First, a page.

September 30, 2009More Twitter Invitation Malware Lures
Just saw a blast of faux Twitter invitation email messages. Their look hasn't changed from earlier campaigns:
Lower down in the message is a link to a (dot.sub-hosted) video that explains Twitter, followed by a login form. Although you might suspect the form is phishing for login credentials, the form actually submits to Twitter. No, friends, this isn't a phishing expedition. It's a malware delivery vehicle, where the payload is in the attached file named Invitation Card.zip.
Why should the crook bother grabbing just one set of login credentials when the Trojan that gets installed can load a password stealer for all your logins?Posted on September 30, 2009 at 10:20 AM
It arrives as a simple message "from" an address you don't recognize (a forged address at the University of Maryland in the sample I saw):
Subject: Good day
Here are your banks documents.
Attached to the message is a file (body.zip in the latest one I've seen). To the unsuspecting recipient comes questions such as, "How did some stranger get hold of my bank documents?" and "What information is in there that the stranger could see?" Unzipping the file and double-clicking the resulting .scr file poisons an unprotected PC with the Mytob worm, essentially offering up the PC to control by crooks.
Fortunately, the copy of the file I saw was detected by over 90% of the VirusTotal tests. But unless you pass every attachment through VirusTotal before opening it, you never know what lies inside a piece of attached malware. Nor can you rely on even the most up-to-date antivirus software to protect you from a sneak attack.Posted on September 30, 2009 at 08:54 AM
September 28, 2009419er Invokes the International Monetary Fund
About a year ago, I posted two Dispatches (here and here) about 419er email messages trying to convince recipients that not only was some recently discovered money due to them, but that someone was trying to claim the money in their names without permission. The goal of this approach is to get you riled up about the impersonation and spur you to get in touch with the crook.
Today I saw a similar approach, but this time, the "impostor" was after my money by claiming he was my next of kin and that I was dead. Here's the tale:
Subject: RE: URGENT ATM ALERT
Finance Department Director
UNITED TRUST BANK LIMITED
80 Haymarket London
I found your name in the Central Computer among the list of unpaid
(Contractors, Inheritance next of kin and lotteries winners beneficiaries that was originated from American, Europe, Asia plus Middle east and Africans) among the list of individuals and companies that your unpaid fund has been located to the Standard Chartered Bank, HSBC,Barclays Bank, Natwest Bank, Standard Chartered Bank, African Bank,Trade Bank, ICB, African Development Bank,Bank of America, Eco Bank plc, United Trust Bank Plus ATM payment. Your name appeared among the beneficiaries who will receive a part-payment of US$5.5 million and has been approved already for months. You are requested to get back to me for more direction and instruction on how to receive your fund.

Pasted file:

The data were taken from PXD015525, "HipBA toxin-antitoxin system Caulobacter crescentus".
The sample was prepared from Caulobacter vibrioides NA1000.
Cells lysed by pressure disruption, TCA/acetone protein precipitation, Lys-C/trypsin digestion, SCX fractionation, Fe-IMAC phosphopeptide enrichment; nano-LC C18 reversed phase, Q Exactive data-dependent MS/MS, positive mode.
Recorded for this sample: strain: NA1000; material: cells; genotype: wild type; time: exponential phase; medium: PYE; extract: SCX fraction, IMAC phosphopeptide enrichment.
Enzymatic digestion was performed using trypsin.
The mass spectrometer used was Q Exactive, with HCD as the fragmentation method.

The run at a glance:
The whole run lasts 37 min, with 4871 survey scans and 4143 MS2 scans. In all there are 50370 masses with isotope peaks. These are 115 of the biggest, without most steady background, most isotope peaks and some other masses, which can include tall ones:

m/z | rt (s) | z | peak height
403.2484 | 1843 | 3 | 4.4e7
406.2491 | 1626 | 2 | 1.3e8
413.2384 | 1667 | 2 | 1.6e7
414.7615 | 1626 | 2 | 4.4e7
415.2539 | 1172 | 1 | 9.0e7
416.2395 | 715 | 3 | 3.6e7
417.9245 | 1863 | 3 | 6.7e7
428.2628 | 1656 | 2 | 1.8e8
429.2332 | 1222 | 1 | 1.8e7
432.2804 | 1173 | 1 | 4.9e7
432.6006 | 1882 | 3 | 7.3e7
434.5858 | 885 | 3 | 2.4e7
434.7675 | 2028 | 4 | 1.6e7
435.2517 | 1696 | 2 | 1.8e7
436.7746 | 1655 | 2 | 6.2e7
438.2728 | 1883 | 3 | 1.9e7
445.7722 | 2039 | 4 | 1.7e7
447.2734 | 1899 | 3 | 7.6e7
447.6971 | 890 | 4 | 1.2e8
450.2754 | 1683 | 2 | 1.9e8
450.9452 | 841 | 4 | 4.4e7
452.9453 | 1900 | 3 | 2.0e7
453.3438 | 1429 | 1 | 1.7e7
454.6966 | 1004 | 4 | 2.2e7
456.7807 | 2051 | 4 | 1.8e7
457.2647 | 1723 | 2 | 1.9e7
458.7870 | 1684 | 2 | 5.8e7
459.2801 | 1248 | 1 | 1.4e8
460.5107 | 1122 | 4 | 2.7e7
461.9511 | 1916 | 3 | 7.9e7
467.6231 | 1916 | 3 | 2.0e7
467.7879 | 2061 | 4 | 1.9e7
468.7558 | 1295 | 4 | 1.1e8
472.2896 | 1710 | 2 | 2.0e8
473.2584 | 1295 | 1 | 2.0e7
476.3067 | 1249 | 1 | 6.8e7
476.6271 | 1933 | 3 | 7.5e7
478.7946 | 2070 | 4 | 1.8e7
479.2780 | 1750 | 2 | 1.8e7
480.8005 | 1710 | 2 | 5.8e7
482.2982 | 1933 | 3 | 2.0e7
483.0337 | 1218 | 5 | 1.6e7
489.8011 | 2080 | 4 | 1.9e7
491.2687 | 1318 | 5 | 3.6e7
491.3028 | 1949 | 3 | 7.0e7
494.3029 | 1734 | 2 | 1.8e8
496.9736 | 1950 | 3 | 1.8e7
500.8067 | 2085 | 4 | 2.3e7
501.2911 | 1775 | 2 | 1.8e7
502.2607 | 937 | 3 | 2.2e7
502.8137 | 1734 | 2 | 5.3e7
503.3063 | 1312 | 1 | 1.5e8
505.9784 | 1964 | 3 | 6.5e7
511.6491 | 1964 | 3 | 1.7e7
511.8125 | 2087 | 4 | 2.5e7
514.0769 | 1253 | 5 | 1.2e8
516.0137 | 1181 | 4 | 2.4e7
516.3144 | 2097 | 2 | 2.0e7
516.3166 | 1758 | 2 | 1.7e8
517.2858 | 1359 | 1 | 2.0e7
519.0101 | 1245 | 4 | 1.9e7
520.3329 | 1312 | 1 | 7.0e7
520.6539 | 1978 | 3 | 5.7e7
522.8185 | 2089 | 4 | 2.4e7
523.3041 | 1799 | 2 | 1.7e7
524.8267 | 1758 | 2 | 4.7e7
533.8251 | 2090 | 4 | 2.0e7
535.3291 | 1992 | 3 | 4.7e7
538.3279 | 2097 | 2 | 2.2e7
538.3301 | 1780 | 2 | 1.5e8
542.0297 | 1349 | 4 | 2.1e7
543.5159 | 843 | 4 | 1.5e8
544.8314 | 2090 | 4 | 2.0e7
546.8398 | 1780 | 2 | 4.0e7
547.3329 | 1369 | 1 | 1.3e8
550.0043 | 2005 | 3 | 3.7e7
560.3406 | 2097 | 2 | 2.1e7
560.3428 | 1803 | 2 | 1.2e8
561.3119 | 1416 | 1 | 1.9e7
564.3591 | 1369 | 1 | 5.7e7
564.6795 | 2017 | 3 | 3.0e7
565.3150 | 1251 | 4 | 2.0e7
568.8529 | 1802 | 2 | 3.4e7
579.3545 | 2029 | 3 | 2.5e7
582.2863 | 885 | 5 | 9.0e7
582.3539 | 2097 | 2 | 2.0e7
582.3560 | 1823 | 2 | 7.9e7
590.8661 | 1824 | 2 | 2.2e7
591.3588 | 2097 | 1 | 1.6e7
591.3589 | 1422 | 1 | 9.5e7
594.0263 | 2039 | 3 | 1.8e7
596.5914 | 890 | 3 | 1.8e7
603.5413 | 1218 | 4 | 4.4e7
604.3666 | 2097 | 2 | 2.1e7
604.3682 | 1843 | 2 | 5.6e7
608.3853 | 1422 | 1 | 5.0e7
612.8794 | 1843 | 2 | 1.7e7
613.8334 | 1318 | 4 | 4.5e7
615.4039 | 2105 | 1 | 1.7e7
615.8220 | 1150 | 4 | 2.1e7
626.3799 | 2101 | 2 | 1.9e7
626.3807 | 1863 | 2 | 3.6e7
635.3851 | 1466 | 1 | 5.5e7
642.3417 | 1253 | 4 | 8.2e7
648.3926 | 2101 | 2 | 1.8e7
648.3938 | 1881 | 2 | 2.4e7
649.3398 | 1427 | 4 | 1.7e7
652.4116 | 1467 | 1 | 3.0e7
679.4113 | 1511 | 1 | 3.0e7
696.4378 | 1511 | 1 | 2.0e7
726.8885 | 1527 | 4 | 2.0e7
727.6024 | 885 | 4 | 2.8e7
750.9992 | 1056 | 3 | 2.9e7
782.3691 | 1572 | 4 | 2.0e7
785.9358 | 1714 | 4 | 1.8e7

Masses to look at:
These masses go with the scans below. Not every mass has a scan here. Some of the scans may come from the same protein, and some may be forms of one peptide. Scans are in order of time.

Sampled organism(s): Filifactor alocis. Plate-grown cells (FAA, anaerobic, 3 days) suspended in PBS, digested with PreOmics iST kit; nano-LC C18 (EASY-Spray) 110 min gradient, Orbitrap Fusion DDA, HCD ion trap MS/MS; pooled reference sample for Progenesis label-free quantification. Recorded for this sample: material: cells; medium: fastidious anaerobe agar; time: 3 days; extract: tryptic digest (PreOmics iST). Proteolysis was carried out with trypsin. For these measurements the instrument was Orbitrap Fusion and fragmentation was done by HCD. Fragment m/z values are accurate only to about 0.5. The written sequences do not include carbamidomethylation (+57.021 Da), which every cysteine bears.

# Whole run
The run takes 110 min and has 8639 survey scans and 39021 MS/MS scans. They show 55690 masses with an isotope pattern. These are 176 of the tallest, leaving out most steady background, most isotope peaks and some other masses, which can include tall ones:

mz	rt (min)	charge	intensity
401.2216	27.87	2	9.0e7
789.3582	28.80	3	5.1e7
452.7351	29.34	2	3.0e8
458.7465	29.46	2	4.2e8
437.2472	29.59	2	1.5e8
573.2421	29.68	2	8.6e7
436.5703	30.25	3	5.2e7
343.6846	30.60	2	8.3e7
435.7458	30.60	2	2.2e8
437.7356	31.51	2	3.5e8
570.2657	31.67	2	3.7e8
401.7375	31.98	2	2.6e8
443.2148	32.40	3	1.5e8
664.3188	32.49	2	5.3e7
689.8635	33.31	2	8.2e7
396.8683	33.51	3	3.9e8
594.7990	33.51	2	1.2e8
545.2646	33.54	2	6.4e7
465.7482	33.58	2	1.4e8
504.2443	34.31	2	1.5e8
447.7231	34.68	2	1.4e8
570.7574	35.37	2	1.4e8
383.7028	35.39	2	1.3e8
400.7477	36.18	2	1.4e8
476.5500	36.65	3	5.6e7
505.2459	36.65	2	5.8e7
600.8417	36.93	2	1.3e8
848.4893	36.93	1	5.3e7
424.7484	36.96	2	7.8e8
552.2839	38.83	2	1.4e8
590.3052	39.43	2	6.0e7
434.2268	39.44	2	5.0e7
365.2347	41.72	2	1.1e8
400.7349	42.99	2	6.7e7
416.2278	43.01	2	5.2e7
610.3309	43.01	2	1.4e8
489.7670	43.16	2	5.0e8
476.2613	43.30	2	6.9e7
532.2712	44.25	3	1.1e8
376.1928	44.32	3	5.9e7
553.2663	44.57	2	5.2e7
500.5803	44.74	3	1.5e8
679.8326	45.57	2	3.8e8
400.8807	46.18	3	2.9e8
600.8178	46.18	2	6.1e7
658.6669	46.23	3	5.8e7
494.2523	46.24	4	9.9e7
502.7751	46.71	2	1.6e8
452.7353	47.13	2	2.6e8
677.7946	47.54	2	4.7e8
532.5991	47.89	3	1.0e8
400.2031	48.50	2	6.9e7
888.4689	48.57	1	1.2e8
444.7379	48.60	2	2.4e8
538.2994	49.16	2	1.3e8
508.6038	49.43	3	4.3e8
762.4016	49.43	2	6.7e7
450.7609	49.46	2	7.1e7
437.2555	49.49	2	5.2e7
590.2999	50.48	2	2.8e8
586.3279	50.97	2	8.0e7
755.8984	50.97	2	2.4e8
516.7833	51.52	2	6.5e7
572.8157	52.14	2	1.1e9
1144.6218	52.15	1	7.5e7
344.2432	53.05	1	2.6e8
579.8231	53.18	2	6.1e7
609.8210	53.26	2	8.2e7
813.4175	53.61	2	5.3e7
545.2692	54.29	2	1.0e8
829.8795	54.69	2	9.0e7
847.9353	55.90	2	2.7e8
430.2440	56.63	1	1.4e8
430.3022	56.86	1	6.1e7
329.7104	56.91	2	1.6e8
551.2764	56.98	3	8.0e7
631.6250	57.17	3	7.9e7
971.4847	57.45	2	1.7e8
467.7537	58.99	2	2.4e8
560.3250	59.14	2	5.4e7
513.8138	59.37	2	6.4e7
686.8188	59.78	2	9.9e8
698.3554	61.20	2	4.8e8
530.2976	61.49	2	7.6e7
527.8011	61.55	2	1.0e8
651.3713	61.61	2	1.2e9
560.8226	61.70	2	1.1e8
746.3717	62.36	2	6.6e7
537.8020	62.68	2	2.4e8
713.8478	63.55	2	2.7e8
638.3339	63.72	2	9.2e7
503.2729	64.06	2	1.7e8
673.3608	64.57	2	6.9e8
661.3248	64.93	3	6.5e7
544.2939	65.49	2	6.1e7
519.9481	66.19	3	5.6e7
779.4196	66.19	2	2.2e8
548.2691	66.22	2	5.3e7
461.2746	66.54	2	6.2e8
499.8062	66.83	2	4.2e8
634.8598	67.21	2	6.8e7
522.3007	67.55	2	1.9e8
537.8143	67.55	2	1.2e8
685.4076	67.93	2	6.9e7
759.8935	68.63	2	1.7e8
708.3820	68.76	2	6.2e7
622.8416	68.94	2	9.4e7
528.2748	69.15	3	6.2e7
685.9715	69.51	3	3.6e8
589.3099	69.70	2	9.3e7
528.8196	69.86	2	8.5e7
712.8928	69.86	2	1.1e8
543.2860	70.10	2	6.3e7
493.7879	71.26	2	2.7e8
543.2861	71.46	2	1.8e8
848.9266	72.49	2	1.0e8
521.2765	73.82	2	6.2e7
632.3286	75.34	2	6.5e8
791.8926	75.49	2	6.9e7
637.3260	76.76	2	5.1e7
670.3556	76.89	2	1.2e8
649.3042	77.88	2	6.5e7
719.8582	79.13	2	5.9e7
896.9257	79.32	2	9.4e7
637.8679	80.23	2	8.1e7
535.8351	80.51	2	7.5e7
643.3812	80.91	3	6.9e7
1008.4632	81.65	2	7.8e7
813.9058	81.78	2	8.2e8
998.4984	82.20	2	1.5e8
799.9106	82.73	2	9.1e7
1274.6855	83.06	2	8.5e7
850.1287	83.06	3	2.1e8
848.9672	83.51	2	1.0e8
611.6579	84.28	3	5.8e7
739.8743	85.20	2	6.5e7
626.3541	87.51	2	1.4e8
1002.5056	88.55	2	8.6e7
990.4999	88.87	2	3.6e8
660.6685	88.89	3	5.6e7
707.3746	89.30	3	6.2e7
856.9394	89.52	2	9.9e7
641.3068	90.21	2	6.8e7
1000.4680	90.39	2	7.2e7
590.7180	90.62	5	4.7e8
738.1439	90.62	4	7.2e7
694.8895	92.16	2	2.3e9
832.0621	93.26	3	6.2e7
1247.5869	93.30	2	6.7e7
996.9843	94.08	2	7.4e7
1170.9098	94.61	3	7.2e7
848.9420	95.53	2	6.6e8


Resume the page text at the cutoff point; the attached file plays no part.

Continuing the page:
However, we received an email from one Dr. Robert Walter who told us that he is your Next of kin and that you died in a car accident some time ago.
Dr Robert Walter account co-ordinate as follows:
Name of Bank: BANK OF AMERICA
Name of Account Holder: Robert Walter
Account Number: 0046 1697 4294
Routing Number: 011000178
Bank Address: 740 Gallivan Ave., Boston, MA. 02124
SWIFT CODE: BOF AU3N
WIRE TRANSFER NUMBER: 026009593
He has also submitted his account for us to transfer the fund to him. We want to hear from you before we can make the transfer to confirm if you are dead or not.
Once again, I apologize to you on behalf Of IMF (International Monetary Fund) failure to receive your funds in time, which according to records in the system had been long overdue.
Finance Department Director
UNITED TRUST BANK LIMITED
As in the earlier attempt, today's message includes bogus account information on the interloper to make it look more legitimate. The street address and ZIP code of the BofA branch are slightly off (the real branch is on Gallivan Blvd in 02122 — info that took me all of 10 seconds to discover on Google Maps), and whether the various numbers and codes are real (mostly doubtful) is not worth investigating.
The crook-sender of this email, already disguising himself as a bank executive, throws one more log on the fire by apologizing on behalf of the International Monetary Fund. Sheesh.
One of the things that caught my eye about this message was the crook's use of the name Douglas Adams. When you see the From: name of a message that is the same as someone you've known — the late, great Douglas Adams — it does peak one's curiosity. I first got to know the real Douglas a long time ago when he was using HyperCard in the course of research for his Last Chance to See project. I have no way of knowing if this 419er even knows the heritage of the name, or if it was just a name composed at random. Alas, the crook's meaning of life may well be a number, but it's the number of dollars — far more than 42 — he can scam from unsuspecting victims.Posted on September 28, 2009 at 10:44 AM